I can’t conclude a post about Howl’s Moving Castle without a word about the movie. The movie is totally unlike the book. It is visually amazing and having Sophie’s appearance continually change is clever, but the characters are very different and so is the plot. Whether you liked the movie or not, consider reading Howl’s Moving Castle by Diana Wynne Jones. Just remember—the castle doesn’t look anything like the mechanical contrivance of the movie.

Side note: when did the English start saying “different to” instead of “different from”? I’m sure the British-authored books I read when I was young didn’t do this. I meant to look for an example in this book while I was re-reading it, but I got too caught up in the story.

Second side note: I have included quotations, which I think counts as Fair Use since this is sort of a review of the book and sort of educational (if you stretch the point a bit.) And everyone quotes little bits of this and that on the internet—not that that really proves anything.

Friday, July 7, 2017

Watching "The Sniffer" on Netflix--crime, odors, and subtitles on TV

Recently I have been watching a crime show on Netflix called “The Sniffer.” It is in Russian with English subtitles. After looking it up on Wikipedia just now, I find it is actually a Ukrainian show, though I was right in thinking the language was Russian. (My Russian goes no further than “nyet” for no.)

I started watching the show because of the premise—a detective who relies on his super-sophisticated sense of smell to solve crimes. Smell is an underrated sense and I wanted to see what they would do with it. 

I’m inclined to think they give smell way too much credit for dramatic purposes. Estimating the age of the person who handled a piece of paper? And surely all the surrounding smells must create a lot of interference—other people who may have handled the paper earlier, for instance, or the drawer that it was stored in…

At the same time, I have to remind myself that dogs do some impressive things with their sense of smell, so perhaps not all the detective’s conclusions are as exaggerated as I think. And he does do research when a smell puzzles him. Most recently he bought dozens of strawberry yogurt products in an effort to determine what brand had that particular scent, on the grounds that the perpetrator likely worked at a yogurt factory.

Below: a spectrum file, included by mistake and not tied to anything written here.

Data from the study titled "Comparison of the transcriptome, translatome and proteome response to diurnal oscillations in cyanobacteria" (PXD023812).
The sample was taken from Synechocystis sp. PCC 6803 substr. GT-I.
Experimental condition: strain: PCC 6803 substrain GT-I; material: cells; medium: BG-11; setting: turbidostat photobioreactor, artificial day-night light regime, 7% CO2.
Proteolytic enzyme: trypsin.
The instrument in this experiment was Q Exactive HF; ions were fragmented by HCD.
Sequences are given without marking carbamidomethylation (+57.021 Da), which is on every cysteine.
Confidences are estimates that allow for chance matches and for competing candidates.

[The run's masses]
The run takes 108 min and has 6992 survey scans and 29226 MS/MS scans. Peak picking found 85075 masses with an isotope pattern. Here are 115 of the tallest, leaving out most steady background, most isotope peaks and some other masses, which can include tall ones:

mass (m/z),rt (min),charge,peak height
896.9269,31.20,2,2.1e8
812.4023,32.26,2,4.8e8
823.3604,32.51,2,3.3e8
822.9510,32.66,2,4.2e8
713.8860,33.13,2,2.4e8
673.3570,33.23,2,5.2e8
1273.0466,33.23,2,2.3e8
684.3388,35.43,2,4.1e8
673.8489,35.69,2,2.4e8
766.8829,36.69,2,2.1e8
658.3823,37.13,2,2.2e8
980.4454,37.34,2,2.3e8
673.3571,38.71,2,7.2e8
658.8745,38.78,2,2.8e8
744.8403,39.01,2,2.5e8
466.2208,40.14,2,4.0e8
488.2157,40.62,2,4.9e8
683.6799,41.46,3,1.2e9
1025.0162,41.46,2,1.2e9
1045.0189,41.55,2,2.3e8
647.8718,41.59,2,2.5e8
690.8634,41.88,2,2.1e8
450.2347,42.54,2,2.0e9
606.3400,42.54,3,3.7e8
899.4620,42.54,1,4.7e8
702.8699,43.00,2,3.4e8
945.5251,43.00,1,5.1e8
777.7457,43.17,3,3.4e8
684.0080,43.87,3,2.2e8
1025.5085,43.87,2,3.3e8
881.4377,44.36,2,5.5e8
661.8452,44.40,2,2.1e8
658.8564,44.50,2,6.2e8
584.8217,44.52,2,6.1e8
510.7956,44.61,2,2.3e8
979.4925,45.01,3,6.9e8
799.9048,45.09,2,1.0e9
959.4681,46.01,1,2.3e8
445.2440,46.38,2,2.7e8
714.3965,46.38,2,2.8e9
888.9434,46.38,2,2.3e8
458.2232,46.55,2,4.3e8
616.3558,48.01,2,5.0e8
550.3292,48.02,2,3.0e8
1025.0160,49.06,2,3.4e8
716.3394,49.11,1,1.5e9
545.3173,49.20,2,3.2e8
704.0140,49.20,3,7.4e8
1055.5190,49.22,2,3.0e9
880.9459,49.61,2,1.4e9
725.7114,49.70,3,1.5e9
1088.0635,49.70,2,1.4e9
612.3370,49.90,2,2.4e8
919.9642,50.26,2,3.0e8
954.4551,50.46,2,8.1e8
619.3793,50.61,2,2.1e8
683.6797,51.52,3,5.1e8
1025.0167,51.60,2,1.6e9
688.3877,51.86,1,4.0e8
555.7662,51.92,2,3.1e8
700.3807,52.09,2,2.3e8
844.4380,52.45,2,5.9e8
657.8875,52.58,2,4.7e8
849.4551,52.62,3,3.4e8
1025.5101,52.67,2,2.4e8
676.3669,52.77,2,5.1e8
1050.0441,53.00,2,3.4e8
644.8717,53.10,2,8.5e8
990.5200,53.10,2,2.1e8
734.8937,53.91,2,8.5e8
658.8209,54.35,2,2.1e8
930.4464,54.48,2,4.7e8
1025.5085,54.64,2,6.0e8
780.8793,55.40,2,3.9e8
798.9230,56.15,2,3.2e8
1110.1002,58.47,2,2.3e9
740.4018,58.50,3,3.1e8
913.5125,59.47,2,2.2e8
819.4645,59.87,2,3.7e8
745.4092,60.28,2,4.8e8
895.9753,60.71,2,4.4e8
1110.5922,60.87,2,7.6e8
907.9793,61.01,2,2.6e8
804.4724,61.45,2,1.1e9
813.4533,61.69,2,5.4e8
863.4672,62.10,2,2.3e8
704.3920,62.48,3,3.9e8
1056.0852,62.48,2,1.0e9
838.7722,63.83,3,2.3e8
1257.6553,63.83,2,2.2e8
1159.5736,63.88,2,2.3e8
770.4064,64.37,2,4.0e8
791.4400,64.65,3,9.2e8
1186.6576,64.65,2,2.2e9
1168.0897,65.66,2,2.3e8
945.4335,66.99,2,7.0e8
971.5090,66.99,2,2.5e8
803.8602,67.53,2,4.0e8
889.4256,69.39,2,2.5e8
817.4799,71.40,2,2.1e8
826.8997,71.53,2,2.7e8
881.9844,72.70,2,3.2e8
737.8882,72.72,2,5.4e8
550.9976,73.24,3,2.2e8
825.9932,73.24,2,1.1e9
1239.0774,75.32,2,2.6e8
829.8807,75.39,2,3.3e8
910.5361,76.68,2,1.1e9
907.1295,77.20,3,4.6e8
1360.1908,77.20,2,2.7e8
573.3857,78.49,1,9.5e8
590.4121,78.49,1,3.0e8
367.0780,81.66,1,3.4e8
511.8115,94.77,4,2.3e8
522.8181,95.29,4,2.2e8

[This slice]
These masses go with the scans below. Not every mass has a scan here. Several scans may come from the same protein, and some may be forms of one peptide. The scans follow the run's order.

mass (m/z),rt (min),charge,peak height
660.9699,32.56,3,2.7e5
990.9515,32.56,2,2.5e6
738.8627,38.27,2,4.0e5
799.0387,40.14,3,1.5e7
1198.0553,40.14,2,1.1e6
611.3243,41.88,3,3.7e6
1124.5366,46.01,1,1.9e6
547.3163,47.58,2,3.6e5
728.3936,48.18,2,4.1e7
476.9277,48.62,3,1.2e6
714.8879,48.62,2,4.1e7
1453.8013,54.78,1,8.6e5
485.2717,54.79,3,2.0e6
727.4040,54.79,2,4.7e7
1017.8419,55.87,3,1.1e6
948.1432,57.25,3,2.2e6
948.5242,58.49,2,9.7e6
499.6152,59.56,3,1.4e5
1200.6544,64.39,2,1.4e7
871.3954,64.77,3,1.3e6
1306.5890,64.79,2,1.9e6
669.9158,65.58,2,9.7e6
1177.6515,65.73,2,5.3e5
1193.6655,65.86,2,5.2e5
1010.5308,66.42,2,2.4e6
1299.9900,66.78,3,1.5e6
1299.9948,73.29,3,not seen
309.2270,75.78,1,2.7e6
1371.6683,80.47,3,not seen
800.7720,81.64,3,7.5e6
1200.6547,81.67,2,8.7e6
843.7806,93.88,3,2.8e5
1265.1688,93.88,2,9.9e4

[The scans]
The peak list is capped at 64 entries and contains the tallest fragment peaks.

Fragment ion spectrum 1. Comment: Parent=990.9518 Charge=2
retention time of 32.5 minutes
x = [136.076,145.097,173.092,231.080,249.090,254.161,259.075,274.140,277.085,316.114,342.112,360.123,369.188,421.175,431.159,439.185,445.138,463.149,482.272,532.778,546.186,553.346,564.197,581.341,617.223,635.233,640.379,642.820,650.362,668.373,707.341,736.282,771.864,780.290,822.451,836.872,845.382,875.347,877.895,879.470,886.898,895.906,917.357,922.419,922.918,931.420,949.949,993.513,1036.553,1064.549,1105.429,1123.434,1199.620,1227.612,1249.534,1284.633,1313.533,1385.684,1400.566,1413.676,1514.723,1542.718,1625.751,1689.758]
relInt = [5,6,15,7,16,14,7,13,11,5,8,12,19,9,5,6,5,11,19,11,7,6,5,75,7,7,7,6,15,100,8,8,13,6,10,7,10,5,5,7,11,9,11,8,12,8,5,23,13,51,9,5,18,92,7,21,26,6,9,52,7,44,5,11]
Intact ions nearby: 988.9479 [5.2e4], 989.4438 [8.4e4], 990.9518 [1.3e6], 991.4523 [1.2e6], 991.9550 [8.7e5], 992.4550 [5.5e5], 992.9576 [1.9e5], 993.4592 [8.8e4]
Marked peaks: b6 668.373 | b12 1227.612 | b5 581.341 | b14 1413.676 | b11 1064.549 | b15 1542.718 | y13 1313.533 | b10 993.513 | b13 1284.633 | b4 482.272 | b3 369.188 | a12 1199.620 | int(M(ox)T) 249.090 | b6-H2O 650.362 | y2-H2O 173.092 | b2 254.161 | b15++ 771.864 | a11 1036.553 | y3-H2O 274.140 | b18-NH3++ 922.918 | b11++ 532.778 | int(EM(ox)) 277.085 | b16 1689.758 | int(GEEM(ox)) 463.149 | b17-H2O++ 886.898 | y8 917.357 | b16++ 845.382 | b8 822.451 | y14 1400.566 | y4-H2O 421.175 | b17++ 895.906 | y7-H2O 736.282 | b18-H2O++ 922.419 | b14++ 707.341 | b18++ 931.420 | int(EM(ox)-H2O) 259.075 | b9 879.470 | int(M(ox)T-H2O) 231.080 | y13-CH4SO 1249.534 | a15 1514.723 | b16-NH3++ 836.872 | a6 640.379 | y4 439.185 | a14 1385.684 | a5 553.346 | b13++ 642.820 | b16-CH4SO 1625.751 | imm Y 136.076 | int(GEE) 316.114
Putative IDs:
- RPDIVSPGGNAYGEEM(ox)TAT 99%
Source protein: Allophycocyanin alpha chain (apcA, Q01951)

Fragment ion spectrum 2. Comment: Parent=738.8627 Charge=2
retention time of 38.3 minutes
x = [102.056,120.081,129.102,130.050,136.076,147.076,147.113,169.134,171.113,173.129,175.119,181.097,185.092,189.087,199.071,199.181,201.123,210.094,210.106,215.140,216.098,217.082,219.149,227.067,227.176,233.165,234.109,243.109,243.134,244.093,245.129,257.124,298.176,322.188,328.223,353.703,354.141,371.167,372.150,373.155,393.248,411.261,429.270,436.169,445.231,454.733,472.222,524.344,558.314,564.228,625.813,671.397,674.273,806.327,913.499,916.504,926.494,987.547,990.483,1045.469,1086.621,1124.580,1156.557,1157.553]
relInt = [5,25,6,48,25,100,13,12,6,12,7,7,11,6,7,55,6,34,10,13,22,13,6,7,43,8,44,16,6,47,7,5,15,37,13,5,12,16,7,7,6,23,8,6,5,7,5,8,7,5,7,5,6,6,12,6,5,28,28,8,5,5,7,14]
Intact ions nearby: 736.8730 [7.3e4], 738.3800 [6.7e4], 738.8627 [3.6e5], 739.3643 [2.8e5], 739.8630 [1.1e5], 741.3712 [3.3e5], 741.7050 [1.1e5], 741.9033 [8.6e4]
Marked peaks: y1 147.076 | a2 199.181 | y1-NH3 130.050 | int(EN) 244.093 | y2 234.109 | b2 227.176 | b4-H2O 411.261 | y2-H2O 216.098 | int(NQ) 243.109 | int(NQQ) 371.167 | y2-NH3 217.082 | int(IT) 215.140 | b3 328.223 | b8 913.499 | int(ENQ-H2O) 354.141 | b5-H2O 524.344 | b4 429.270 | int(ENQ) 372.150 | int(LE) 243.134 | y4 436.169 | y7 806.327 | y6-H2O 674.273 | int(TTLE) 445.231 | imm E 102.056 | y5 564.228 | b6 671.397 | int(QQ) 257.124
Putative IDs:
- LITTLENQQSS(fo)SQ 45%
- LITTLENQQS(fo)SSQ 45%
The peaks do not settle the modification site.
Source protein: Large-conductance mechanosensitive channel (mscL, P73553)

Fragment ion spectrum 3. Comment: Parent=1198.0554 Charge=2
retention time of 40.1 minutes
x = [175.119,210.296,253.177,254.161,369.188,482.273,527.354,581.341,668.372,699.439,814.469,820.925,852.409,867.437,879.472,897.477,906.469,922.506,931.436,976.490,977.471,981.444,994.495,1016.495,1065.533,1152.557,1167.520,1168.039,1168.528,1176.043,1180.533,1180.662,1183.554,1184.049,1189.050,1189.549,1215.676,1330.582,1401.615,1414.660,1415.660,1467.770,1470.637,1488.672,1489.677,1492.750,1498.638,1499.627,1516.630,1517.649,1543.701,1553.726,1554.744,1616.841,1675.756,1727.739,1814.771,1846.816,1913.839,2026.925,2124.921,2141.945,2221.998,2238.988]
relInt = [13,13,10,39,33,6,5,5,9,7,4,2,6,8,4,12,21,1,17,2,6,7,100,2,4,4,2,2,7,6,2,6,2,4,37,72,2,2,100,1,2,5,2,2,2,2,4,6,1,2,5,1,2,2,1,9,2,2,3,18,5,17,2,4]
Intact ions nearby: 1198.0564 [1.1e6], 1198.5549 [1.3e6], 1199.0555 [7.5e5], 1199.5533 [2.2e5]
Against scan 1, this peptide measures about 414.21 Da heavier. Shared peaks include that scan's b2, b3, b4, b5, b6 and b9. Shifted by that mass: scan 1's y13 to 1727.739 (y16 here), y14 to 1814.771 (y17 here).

Another interesting thing is the way the show attempts to depict the smells, using misty outlines to suggest traces of people in the air and flashing images of the specifics (the strawberries, e.g.) so that we don’t just see the detective sniff the object and then say, “Ah, a forty-year old man, non-smoker, and some sort of strawberry aroma, perhaps yogurt.”

Naturally the show is not all about crime and smells. There are story arcs for the people themselves—the detective, his love interest, his estranged wife who pops tranquilizers, his troubled son, and his partner who eats a lot of hamburgers and hits on women. Does his wife really want him back? I can’t tell. She’s a sly one, and kind of a mess.

I also keep looking for clues that this story is taking place in Russia (though I guess it’s actually the Ukraine—why “the” Ukraine? Is that just how I learned to say its name?) The lettering on signs is an obvious clue, and the police department (if that’s what it is) certainly looks unusual, but otherwise it’s hard to tell where it is taking place. Maybe I don’t know what to look for. I do notice that all the women who aren’t either quite old or quite young seem to wear clothes that show a lot of cleavage. That might just reflect the TV producers chasing ratings, though.

Thinking about it, I wonder if the furnishings are different. Some are clearly ultra-modern, all glass and spare lines and probably quite expensive, while others seem somehow old-fashioned. Perhaps what’s missing is the recliners and contemporary furniture. I’ll have to pay more attention in future shows.

I’d like to give interesting examples of places where the subtitles appear to miss the mark, using some odd expression that probably should have been translated differently, but unfortunately I didn’t write any down and can’t remember them now. I do remember one scene where the detective’s wife Iulia comes to see him and mocks him via security camera about his elevator, saying something that sounds a lot like “super-duper lift.”

Anyway, I’m having fun, though I suspect I wouldn’t still be watching if it were just another American TV show. Then again, maybe in that case I would discover that it actually has ingeniously clever dialogue.